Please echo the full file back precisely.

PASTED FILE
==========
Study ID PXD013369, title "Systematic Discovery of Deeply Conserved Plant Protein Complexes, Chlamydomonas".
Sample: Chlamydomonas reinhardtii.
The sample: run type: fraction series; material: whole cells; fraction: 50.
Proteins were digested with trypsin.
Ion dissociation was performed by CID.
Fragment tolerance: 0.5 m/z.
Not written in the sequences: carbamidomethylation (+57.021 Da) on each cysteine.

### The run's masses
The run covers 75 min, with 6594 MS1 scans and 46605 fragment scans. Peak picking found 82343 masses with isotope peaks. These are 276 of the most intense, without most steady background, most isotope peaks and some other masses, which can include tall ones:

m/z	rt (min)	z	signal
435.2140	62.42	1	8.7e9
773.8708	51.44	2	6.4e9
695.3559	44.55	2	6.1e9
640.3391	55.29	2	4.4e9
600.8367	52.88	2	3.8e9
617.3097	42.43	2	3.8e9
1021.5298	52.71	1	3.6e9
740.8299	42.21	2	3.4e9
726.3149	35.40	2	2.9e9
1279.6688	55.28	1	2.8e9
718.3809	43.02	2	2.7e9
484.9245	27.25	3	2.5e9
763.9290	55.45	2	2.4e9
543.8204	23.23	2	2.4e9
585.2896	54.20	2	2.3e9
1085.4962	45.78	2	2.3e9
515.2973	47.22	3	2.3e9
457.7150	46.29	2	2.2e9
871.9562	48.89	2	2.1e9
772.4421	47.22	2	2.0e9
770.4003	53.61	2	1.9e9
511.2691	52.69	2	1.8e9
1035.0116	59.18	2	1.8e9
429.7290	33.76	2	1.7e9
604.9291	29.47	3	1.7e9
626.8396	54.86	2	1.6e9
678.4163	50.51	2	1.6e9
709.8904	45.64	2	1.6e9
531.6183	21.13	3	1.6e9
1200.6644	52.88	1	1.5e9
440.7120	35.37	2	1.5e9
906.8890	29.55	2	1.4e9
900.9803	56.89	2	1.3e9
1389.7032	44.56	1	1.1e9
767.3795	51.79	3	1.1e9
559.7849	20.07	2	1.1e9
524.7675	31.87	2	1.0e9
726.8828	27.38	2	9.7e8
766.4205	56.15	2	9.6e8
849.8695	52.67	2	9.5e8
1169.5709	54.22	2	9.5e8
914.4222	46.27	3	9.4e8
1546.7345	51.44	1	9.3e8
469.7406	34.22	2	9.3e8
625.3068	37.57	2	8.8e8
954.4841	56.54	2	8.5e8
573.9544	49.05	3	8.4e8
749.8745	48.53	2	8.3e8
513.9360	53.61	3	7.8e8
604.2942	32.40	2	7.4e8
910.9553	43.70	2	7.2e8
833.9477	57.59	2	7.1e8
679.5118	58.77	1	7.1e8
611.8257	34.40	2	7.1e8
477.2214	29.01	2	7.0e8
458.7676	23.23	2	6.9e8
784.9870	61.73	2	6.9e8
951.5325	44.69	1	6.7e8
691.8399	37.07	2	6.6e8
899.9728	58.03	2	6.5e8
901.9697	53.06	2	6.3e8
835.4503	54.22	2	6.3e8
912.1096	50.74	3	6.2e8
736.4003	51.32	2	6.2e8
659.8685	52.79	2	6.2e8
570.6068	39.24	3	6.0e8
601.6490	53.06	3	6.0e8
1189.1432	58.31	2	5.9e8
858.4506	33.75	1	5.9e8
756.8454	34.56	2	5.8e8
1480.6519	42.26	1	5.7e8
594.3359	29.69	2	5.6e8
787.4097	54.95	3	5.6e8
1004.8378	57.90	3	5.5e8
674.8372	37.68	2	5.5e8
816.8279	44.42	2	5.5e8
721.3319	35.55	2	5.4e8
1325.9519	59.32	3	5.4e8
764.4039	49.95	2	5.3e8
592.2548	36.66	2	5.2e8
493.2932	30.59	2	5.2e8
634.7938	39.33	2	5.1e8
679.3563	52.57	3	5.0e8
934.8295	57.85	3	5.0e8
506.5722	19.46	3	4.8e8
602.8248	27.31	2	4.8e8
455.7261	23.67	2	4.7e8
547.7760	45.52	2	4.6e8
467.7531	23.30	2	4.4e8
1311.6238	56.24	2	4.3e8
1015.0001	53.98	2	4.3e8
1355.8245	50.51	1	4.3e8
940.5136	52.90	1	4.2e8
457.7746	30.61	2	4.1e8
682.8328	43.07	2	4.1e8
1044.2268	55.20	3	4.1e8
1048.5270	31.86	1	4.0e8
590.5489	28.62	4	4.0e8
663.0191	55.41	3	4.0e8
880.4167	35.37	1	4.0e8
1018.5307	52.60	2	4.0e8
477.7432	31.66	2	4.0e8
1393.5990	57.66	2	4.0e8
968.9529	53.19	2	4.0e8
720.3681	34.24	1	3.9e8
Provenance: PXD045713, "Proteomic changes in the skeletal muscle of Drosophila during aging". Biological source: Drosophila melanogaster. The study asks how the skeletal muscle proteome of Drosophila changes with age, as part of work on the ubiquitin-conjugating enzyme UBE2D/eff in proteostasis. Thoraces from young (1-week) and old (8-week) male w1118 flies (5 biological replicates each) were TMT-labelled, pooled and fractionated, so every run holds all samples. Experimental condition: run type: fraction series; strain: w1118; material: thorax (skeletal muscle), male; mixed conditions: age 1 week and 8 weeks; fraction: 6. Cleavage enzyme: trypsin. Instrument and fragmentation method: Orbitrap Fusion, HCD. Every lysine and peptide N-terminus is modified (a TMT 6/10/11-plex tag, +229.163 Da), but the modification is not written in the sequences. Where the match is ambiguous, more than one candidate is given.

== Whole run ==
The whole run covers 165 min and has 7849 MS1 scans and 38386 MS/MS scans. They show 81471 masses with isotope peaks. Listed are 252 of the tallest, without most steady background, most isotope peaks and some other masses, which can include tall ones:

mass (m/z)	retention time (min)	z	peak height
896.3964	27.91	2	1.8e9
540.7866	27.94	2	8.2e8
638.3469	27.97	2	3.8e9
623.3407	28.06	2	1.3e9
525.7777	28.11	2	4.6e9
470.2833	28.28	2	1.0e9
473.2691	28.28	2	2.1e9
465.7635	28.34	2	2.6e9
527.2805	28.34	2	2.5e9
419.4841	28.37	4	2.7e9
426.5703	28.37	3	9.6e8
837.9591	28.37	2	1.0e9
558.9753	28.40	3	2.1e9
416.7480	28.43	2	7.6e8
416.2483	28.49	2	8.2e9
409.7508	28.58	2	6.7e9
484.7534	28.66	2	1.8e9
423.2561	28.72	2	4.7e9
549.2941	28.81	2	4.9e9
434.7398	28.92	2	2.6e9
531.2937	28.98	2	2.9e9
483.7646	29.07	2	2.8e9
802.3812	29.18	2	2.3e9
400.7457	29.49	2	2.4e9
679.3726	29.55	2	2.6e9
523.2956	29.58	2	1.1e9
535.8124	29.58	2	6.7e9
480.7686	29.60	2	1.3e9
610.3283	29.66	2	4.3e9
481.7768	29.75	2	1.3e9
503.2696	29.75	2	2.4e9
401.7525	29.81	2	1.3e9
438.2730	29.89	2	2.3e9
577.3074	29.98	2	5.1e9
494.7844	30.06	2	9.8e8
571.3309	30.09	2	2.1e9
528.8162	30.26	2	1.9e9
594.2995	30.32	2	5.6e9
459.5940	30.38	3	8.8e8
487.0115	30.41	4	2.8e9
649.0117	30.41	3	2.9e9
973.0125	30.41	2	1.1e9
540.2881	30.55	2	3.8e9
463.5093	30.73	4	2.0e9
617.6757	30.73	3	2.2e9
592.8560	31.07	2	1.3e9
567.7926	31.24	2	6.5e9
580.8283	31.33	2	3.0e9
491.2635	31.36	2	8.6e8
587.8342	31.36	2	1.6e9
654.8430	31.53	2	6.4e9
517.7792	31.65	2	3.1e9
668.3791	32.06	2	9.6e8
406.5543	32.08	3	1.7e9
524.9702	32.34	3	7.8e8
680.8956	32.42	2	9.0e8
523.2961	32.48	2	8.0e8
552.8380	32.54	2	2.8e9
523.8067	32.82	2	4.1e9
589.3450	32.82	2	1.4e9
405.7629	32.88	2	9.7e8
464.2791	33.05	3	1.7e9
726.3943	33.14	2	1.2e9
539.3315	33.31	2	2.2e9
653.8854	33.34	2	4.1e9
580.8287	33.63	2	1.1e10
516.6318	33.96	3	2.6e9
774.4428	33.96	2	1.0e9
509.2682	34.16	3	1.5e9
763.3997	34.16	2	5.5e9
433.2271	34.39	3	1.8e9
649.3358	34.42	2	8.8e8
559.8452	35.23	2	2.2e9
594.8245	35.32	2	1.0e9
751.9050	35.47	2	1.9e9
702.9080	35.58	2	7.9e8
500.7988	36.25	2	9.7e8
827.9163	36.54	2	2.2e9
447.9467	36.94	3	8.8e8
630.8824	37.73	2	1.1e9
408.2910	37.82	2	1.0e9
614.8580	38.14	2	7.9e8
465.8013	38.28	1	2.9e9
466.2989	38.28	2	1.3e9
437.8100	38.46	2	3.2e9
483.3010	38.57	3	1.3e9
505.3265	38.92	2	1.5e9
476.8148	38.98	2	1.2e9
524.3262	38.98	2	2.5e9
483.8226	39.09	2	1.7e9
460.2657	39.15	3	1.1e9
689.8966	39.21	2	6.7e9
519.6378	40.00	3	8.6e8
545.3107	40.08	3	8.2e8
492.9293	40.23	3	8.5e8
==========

Study ID PXD013369, title "Systematic Discovery of Deeply Conserved Plant Protein Complexes, Chlamydomonas".
Sample: Chlamydomonas reinhardtii.
The sample: run type: fraction series; material: whole cells; fraction: 50.
Proteins were digested with trypsin.
Ion dissociation was performed by CID.
Fragment tolerance: 0.5 m/z.
Not written in the sequences: carbamidomethylation (+57.021 Da) on each cysteine.

### The run's masses
The run covers 75 min, with 6594 MS1 scans and 46605 fragment scans. Peak picking found 82343 masses with isotope peaks. These are 276 of the most intense, without most steady background, most isotope peaks and some other masses, which can include tall ones:

m/z	rt (min)	z	signal
435.2140	62.42	1	8.7e9
773.8708	51.44	2	6.4e9
695.3559	44.55	2	6.1e9
640.3391	55.29	2	4.4e9
600.8367	52.88	2	3.8e9
617.3097	42.43	2	3.8e9
1021.5298	52.71	1	3.6e9
740.8299	42.21	2	3.4e9
726.3149	35.40	2	2.9e9
1279.6688	55.28	1	2.8e9
718.3809	43.02	2	2.7e9
484.9245	27.25	3	2.5e9
763.9290	55.45	2	2.4e9
543.8204	23.23	2	2.4e9
585.2896	54.20	2	2.3e9
1085.4962	45.78	2	2.3e9
515.2973	47.22	3	2.3e9
457.7150	46.29	2	2.2e9
871.9562	48.89	2	2.1e9
772.4421	47.22	2	2.0e9
770.4003	53.61	2	1.9e9
511.2691	52.69	2	1.8e9
1035.0116	59.18	2	1.8e9
429.7290	33.76	2	1.7e9
604.9291	29.47	3	1.7e9
626.8396	54.86	2	1.6e9
678.4163	50.51	2	1.6e9
709.8904	45.64	2	1.6e9
531.6183	21.13	3	1.6e9
1200.6644	52.88	1	1.5e9
440.7120	35.37	2	1.5e9
906.8890	29.55	2	1.4e9
900.9803	56.89	2	1.3e9
1389.7032	44.56	1	1.1e9
767.3795	51.79	3	1.1e9
559.7849	20.07	2	1.1e9
524.7675	31.87	2	1.0e9
726.8828	27.38	2	9.7e8
766.4205	56.15	2	9.6e8
849.8695	52.67	2	9.5e8
1169.5709	54.22	2	9.5e8
914.4222	46.27	3	9.4e8
1546.7345	51.44	1	9.3e8
469.7406	34.22	2	9.3e8
625.3068	37.57	2	8.8e8
954.4841	56.54	2	8.5e8
573.9544	49.05	3	8.4e8
749.8745	48.53	2	8.3e8
513.9360	53.61	3	7.8e8
604.2942	32.40	2	7.4e8
910.9553	43.70	2	7.2e8
833.9477	57.59	2	7.1e8
679.5118	58.77	1	7.1e8
611.8257	34.40	2	7.1e8
477.2214	29.01	2	7.0e8
458.7676	23.23	2	6.9e8
784.9870	61.73	2	6.9e8
951.5325	44.69	1	6.7e8
691.8399	37.07	2	6.6e8
899.9728	58.03	2	6.5e8
901.9697	53.06	2	6.3e8
835.4503	54.22	2	6.3e8
912.1096	50.74	3	6.2e8
736.4003	51.32	2	6.2e8
659.8685	52.79	2	6.2e8
570.6068	39.24	3	6.0e8
601.6490	53.06	3	6.0e8
1189.1432	58.31	2	5.9e8
858.4506	33.75	1	5.9e8
756.8454	34.56	2	5.8e8
1480.6519	42.26	1	5.7e8
594.3359	29.69	2	5.6e8
787.4097	54.95	3	5.6e8
1004.8378	57.90	3	5.5e8
674.8372	37.68	2	5.5e8
816.8279	44.42	2	5.5e8
721.3319	35.55	2	5.4e8
1325.9519	59.32	3	5.4e8
764.4039	49.95	2	5.3e8
592.2548	36.66	2	5.2e8
493.2932	30.59	2	5.2e8
634.7938	39.33	2	5.1e8
679.3563	52.57	3	5.0e8
934.8295	57.85	3	5.0e8
506.5722	19.46	3	4.8e8
602.8248	27.31	2	4.8e8
455.7261	23.67	2	4.7e8
547.7760	45.52	2	4.6e8
467.7531	23.30	2	4.4e8
1311.6238	56.24	2	4.3e8
1015.0001	53.98	2	4.3e8
1355.8245	50.51	1	4.3e8
940.5136	52.90	1	4.2e8
457.7746	30.61	2	4.1e8
682.8328	43.07	2	4.1e8
1044.2268	55.20	3	4.1e8
1048.5270	31.86	1	4.0e8
590.5489	28.62	4	4.0e8
663.0191	55.41	3	4.0e8
880.4167	35.37	1	4.0e8
1018.5307	52.60	2	4.0e8
477.7432	31.66	2	4.0e8
1393.5990	57.66	2	4.0e8
968.9529	53.19	2	4.0e8
720.3681	34.24	1	3.9e8
Provenance: PXD045713, "Proteomic changes in the skeletal muscle of Drosophila during aging". Biological source: Drosophila melanogaster. The study asks how the skeletal muscle proteome of Drosophila changes with age, as part of work on the ubiquitin-conjugating enzyme UBE2D/eff in proteostasis. Thoraces from young (1-week) and old (8-week) male w1118 flies (5 biological replicates each) were TMT-labelled, pooled and fractionated, so every run holds all samples. Experimental condition: run type: fraction series; strain: w1118; material: thorax (skeletal muscle), male; mixed conditions: age 1 week and 8 weeks; fraction: 6. Cleavage enzyme: trypsin. Instrument and fragmentation method: Orbitrap Fusion, HCD. Every lysine and peptide N-terminus is modified (a TMT 6/10/11-plex tag, +229.163 Da), but the modification is not written in the sequences. Where the match is ambiguous, more than one candidate is given.

== Whole run ==
The whole run covers 165 min and has 7849 MS1 scans and 38386 MS/MS scans. They show 81471 masses with isotope peaks. Listed are 252 of the tallest, without most steady background, most isotope peaks and some other masses, which can include tall ones:

mass (m/z)	retention time (min)	z	peak height
896.3964	27.91	2	1.8e9
540.7866	27.94	2	8.2e8
638.3469	27.97	2	3.8e9
623.3407	28.06	2	1.3e9
525.7777	28.11	2	4.6e9
470.2833	28.28	2	1.0e9
473.2691	28.28	2	2.1e9
465.7635	28.34	2	2.6e9
527.2805	28.34	2	2.5e9
419.4841	28.37	4	2.7e9
426.5703	28.37	3	9.6e8
837.9591	28.37	2	1.0e9
558.9753	28.40	3	2.1e9
416.7480	28.43	2	7.6e8
416.2483	28.49	2	8.2e9
409.7508	28.58	2	6.7e9
484.7534	28.66	2	1.8e9
423.2561	28.72	2	4.7e9
549.2941	28.81	2	4.9e9
434.7398	28.92	2	2.6e9
531.2937	28.98	2	2.9e9
483.7646	29.07	2	2.8e9
802.3812	29.18	2	2.3e9
400.7457	29.49	2	2.4e9
679.3726	29.55	2	2.6e9
523.2956	29.58	2	1.1e9
535.8124	29.58	2	6.7e9
480.7686	29.60	2	1.3e9
610.3283	29.66	2	4.3e9
481.7768	29.75	2	1.3e9
503.2696	29.75	2	2.4e9
401.7525	29.81	2	1.3e9
438.2730	29.89	2	2.3e9
577.3074	29.98	2	5.1e9
494.7844	30.06	2	9.8e8
571.3309	30.09	2	2.1e9
528.8162	30.26	2	1.9e9
594.2995	30.32	2	5.6e9
459.5940	30.38	3	8.8e8
487.0115	30.41	4	2.8e9
649.0117	30.41	3	2.9e9
973.0125	30.41	2	1.1e9
540.2881	30.55	2	3.8e9
463.5093	30.73	4	2.0e9
617.6757	30.73	3	2.2e9
592.8560	31.07	2	1.3e9
567.7926	31.24	2	6.5e9
580.8283	31.33	2	3.0e9
491.2635	31.36	2	8.6e8
587.8342	31.36	2	1.6e9
654.8430	31.53	2	6.4e9
517.7792	31.65	2	3.1e9
668.3791	32.06	2	9.6e8
406.5543	32.08	3	1.7e9
524.9702	32.34	3	7.8e8
680.8956	32.42	2	9.0e8
523.2961	32.48	2	8.0e8
552.8380	32.54	2	2.8e9
523.8067	32.82	2	4.1e9
589.3450	32.82	2	1.4e9
405.7629	32.88	2	9.7e8
464.2791	33.05	3	1.7e9
726.3943	33.14	2	1.2e9
539.3315	33.31	2	2.2e9
653.8854	33.34	2	4.1e9
580.8287	33.63	2	1.1e10
516.6318	33.96	3	2.6e9
774.4428	33.96	2	1.0e9
509.2682	34.16	3	1.5e9
763.3997	34.16	2	5.5e9
433.2271	34.39	3	1.8e9
649.3358	34.42	2	8.8e8
559.8452	35.23	2	2.2e9
594.8245	35.32	2	1.0e9
751.9050	35.47	2	1.9e9
702.9080	35.58	2	7.9e8
500.7988	36.25	2	9.7e8
827.9163	36.54	2	2.2e9
447.9467	36.94	3	8.8e8
630.8824	37.73	2	1.1e9
408.2910	37.82	2	1.0e9
614.8580	38.14	2	7.9e8
465.8013	38.28	1	2.9e9
466.2989	38.28	2	1.3e9
437.8100	38.46	2	3.2e9
483.3010	38.57	3	1.3e9
505.3265	38.92	2	1.5e9
476.8148	38.98	2	1.2e9
524.3262	38.98	2	2.5e9
483.8226	39.09	2	1.7e9
460.2657	39.15	3	1.1e9
689.8966	39.21	2	6.7e9
519.6378	40.00	3	8.6e8
545.3107	40.08	3	8.2e8
492.9293	40.23	3	8.5e8